As the 2021 NFL Draft drew to a close, it was clear Green Bay Packers general manager Brian Gutekunst had succeeded at patching up many of the small holes on a roster that had been good enough to get his team to back-to-back NFC Championship Games — but not quite good enough to get the Packers back to the Super Bowl.
He added three offensive linemen to replenish the depth up front. He bolstered a defense that has disappointed time and time again despite major capital investments. And he added an intriguing offensive weapon in former Clemson wide receiver Amari Rodgers, who might be the perfect versatile chess piece for head coach Matt LaFleur’s offense.
Too bad no one really wanted to talk about any of that — and understandably so. Why? Because there was another Rodgers — Aaron Rodgers, a future first-ballot Pro Football Hall of Famer fresh off his third MVP after a monster 2020 — reportedly vowing to never play for the organization again because of his unhappiness with his contract situation, the team’s commitment to him beyond 2021 and his not being included in conversations about personnel and decisions affecting the team.
All of which left Gutekunst talking far more about his relationship with Rodgers, his missteps in communicating with him and whether the relationship was salvageable than about whether the Packers had done enough to compete for a berth in Super Bowl LVI.
Insisting he would not trade Rodgers under any circumstances, Gutekunst even seemed to make a direct plea to Rodgers — a sales pitch, if you will, to convince him that he’d be coming back to a contender that could finally get over the hump.
“We obviously have a very good football team here. We have a great organization. We’re very committed to him,” Gutekunst said. “I’m just optimistic that (Rodgers returning) is what’s best for the Green Bay Packers. And I truly believe that’s what’s best for Aaron Rodgers, as well. The value that he adds to our football team is really immeasurable. He brings so much to the table not only as a player but as a leader. He’s so important to his teammates, to his coaches, so yeah, that’s the goal.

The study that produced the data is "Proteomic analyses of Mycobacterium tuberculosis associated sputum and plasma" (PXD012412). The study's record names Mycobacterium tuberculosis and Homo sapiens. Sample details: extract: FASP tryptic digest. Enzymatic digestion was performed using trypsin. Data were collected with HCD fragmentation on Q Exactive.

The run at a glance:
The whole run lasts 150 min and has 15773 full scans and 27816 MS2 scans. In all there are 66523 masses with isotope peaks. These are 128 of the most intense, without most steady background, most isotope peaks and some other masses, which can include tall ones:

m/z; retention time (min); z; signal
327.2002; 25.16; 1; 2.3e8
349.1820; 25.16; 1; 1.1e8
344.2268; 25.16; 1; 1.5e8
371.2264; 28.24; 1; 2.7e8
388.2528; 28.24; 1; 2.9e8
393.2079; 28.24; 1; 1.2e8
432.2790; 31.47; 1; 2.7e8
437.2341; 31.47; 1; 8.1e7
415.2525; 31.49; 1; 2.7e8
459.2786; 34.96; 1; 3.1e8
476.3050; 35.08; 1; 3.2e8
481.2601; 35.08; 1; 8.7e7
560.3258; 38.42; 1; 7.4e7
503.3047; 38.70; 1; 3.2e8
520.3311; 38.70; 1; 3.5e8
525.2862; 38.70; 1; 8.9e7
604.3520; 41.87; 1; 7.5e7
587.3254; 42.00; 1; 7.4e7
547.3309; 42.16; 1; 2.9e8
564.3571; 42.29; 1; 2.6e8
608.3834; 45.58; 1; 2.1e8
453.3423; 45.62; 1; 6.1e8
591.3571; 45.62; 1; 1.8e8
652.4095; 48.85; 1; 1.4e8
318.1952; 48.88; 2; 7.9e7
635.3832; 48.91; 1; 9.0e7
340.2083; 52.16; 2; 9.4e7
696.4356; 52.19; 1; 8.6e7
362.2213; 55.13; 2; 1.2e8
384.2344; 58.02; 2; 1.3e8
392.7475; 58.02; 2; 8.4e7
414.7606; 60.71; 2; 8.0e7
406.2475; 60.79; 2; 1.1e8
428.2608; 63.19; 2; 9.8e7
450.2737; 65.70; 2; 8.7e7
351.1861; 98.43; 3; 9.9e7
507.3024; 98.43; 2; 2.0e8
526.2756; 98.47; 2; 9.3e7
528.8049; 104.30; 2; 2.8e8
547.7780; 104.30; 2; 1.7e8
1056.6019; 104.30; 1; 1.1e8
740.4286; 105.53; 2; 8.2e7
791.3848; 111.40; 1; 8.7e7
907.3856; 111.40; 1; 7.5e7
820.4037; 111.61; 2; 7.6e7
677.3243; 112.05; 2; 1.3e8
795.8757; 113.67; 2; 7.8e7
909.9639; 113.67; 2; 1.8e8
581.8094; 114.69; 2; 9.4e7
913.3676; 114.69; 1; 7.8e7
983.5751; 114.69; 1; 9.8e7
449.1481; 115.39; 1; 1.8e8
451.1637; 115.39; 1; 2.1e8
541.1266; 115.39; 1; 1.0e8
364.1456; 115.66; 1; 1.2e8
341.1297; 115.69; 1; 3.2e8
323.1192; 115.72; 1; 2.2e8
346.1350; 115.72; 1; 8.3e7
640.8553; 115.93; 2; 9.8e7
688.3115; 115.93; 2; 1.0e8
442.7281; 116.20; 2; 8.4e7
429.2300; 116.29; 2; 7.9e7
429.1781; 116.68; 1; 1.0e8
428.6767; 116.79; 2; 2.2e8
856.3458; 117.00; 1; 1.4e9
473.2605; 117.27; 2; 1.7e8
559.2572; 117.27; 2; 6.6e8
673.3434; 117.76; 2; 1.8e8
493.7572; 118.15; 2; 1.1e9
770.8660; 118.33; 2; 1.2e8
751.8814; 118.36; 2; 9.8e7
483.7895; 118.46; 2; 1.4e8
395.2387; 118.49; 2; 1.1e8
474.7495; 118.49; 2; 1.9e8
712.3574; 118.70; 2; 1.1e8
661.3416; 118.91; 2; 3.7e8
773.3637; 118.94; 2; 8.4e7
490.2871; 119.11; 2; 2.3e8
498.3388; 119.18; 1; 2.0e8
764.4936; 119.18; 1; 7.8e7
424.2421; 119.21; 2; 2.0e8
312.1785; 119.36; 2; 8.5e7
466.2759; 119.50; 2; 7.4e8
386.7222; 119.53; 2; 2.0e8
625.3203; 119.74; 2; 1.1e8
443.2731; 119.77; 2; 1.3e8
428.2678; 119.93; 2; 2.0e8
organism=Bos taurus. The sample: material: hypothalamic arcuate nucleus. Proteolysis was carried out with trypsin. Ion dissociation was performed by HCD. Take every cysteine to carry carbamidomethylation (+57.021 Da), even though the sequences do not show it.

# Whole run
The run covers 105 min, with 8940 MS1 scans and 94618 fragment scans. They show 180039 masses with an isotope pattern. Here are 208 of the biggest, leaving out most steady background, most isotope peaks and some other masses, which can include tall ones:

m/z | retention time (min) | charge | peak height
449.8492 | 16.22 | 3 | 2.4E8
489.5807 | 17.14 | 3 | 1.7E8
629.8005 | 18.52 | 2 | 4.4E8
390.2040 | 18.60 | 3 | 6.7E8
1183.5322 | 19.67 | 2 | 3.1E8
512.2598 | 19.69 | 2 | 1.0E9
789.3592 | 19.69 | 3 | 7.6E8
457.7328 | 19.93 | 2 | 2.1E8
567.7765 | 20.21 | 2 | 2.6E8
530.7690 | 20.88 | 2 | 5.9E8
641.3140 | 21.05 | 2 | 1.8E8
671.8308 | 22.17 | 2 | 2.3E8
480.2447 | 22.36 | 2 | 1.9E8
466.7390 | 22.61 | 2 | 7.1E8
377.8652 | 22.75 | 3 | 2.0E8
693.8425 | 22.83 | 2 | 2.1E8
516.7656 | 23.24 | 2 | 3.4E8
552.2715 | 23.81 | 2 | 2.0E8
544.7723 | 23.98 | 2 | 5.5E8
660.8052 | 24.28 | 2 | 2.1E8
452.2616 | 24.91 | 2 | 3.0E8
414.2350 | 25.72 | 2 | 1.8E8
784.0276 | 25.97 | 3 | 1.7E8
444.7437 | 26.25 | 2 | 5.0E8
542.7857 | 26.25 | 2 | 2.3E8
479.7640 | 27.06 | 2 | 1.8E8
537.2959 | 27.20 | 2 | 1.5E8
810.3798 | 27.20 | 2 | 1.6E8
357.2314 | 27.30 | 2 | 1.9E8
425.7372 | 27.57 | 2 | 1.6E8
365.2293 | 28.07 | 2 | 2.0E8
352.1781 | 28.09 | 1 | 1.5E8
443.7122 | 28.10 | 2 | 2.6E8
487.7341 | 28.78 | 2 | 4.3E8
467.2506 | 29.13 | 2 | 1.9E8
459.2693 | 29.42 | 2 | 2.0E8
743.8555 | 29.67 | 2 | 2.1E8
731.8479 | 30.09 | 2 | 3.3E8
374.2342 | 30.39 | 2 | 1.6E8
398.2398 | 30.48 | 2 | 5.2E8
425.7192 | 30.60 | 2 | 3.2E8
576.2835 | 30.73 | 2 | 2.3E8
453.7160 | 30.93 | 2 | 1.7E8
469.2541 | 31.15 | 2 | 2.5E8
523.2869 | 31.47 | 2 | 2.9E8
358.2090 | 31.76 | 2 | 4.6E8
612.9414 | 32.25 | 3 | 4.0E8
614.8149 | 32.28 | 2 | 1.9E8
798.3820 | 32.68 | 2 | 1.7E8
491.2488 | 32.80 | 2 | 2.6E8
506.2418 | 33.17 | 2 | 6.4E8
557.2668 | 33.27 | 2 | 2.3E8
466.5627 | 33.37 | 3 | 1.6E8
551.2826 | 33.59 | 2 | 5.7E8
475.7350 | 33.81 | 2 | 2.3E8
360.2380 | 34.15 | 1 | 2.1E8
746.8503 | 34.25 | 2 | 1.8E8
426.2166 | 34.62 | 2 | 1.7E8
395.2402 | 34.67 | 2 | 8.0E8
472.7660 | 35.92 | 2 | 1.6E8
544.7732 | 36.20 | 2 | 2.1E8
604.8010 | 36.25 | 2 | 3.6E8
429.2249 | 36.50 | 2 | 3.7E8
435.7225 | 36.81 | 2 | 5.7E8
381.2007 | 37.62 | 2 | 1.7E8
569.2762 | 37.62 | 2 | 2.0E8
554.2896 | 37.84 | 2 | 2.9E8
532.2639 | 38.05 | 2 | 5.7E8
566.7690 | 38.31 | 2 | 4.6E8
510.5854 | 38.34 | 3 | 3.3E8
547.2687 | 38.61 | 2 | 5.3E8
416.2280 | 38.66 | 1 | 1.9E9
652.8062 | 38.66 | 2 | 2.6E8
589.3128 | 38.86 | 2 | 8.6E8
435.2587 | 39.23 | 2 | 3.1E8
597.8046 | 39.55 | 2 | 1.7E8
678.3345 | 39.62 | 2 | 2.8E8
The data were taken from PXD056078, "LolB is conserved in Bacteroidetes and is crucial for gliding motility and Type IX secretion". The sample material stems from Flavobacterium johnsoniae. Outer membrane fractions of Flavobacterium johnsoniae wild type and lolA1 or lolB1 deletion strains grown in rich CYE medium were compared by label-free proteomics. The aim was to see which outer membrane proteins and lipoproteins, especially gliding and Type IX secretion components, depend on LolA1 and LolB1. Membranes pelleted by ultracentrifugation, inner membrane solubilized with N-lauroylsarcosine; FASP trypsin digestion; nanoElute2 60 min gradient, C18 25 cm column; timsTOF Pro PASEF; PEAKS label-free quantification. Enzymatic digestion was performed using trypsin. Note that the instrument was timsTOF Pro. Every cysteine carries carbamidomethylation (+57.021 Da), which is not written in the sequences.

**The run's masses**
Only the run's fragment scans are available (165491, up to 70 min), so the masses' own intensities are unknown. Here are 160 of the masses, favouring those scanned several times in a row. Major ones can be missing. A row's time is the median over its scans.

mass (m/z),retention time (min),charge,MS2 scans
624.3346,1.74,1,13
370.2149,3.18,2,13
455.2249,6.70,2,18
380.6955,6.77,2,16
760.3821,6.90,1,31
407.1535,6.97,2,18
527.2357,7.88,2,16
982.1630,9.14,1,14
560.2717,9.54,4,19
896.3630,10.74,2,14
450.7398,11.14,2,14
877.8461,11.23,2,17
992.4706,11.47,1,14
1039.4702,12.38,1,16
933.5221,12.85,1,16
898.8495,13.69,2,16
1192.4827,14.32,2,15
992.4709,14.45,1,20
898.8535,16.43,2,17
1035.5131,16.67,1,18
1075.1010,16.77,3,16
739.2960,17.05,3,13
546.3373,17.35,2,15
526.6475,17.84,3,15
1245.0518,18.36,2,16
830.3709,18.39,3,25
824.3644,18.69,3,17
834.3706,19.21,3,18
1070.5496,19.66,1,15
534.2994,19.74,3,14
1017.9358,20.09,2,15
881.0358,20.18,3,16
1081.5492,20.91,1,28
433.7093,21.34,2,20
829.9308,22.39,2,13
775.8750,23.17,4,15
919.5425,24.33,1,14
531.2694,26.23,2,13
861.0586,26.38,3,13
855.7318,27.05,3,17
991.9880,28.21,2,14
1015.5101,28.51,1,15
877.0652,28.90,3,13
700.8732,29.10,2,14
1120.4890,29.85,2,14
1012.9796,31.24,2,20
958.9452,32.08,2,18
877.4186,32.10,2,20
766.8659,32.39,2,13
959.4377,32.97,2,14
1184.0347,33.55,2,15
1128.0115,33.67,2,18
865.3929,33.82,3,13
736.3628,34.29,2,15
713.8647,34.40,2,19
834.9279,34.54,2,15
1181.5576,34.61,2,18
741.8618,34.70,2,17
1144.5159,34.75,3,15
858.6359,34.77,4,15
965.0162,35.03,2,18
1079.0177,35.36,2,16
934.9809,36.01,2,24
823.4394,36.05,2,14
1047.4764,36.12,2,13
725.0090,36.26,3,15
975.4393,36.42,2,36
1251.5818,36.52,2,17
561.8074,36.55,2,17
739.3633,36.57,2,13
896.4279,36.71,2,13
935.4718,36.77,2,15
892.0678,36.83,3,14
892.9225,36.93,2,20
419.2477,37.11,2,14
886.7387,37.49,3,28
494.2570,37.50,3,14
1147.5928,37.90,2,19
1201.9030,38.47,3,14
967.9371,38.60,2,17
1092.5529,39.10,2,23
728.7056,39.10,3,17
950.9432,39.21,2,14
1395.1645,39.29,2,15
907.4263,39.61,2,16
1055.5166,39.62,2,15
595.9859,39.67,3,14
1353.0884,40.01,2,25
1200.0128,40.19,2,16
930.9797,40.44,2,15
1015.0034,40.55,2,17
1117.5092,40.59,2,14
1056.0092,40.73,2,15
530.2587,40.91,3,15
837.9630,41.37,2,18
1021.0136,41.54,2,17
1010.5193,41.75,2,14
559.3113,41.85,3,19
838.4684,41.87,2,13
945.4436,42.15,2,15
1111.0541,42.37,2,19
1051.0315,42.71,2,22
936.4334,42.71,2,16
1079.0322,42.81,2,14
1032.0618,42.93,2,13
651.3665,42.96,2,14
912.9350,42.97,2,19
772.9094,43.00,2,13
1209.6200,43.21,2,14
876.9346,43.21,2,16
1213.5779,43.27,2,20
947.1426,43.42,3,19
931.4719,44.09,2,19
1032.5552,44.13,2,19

“He’s our quarterback. He’s our leader. We’ve been working through this for a little while now, and I just think it may take some time, but he’s a guy that kind of makes this thing go. He gives us the best chance to win, and we’re going to work towards that end.”
Gutekunst is right. The Packers are always a contender with Rodgers under center. Without him? They hope they don’t have to find out.
It’s beyond obvious that the Packers would be in deep trouble without Rodgers, who set career highs for touchdown passes (48) and completion percentage (70.7) and finished with a 121.5 passer rating, one point shy of the NFL record he set in 2011, when he won his first MVP. Even Gutekunst, who set this entire drama in motion by trading up to pick heir apparent Jordan Love in the first round of the 2020 NFL Draft, euphemistically acknowledged that Love, without a full training camp or preseason games last summer, is nowhere near being ready to start after not wearing his No. 10 jersey on game day all of last year.
The offense’s other important Aaron, running back Aaron Jones, did return after agreeing to a four-year, $48 million extension on the cusp of free agency. In addition to back-to-back 1,000-yard rushing seasons, Jones has been a do-everything back and touchdown machine (30 TDs in 30 regular-season games the past two years). Now, he’ll be paired with bruising-but-nimble 247-pound bulldozer AJ Dillon, who moves up the depth chart following a star-crossed rookie year after Jamaal Williams’ free-agent departure.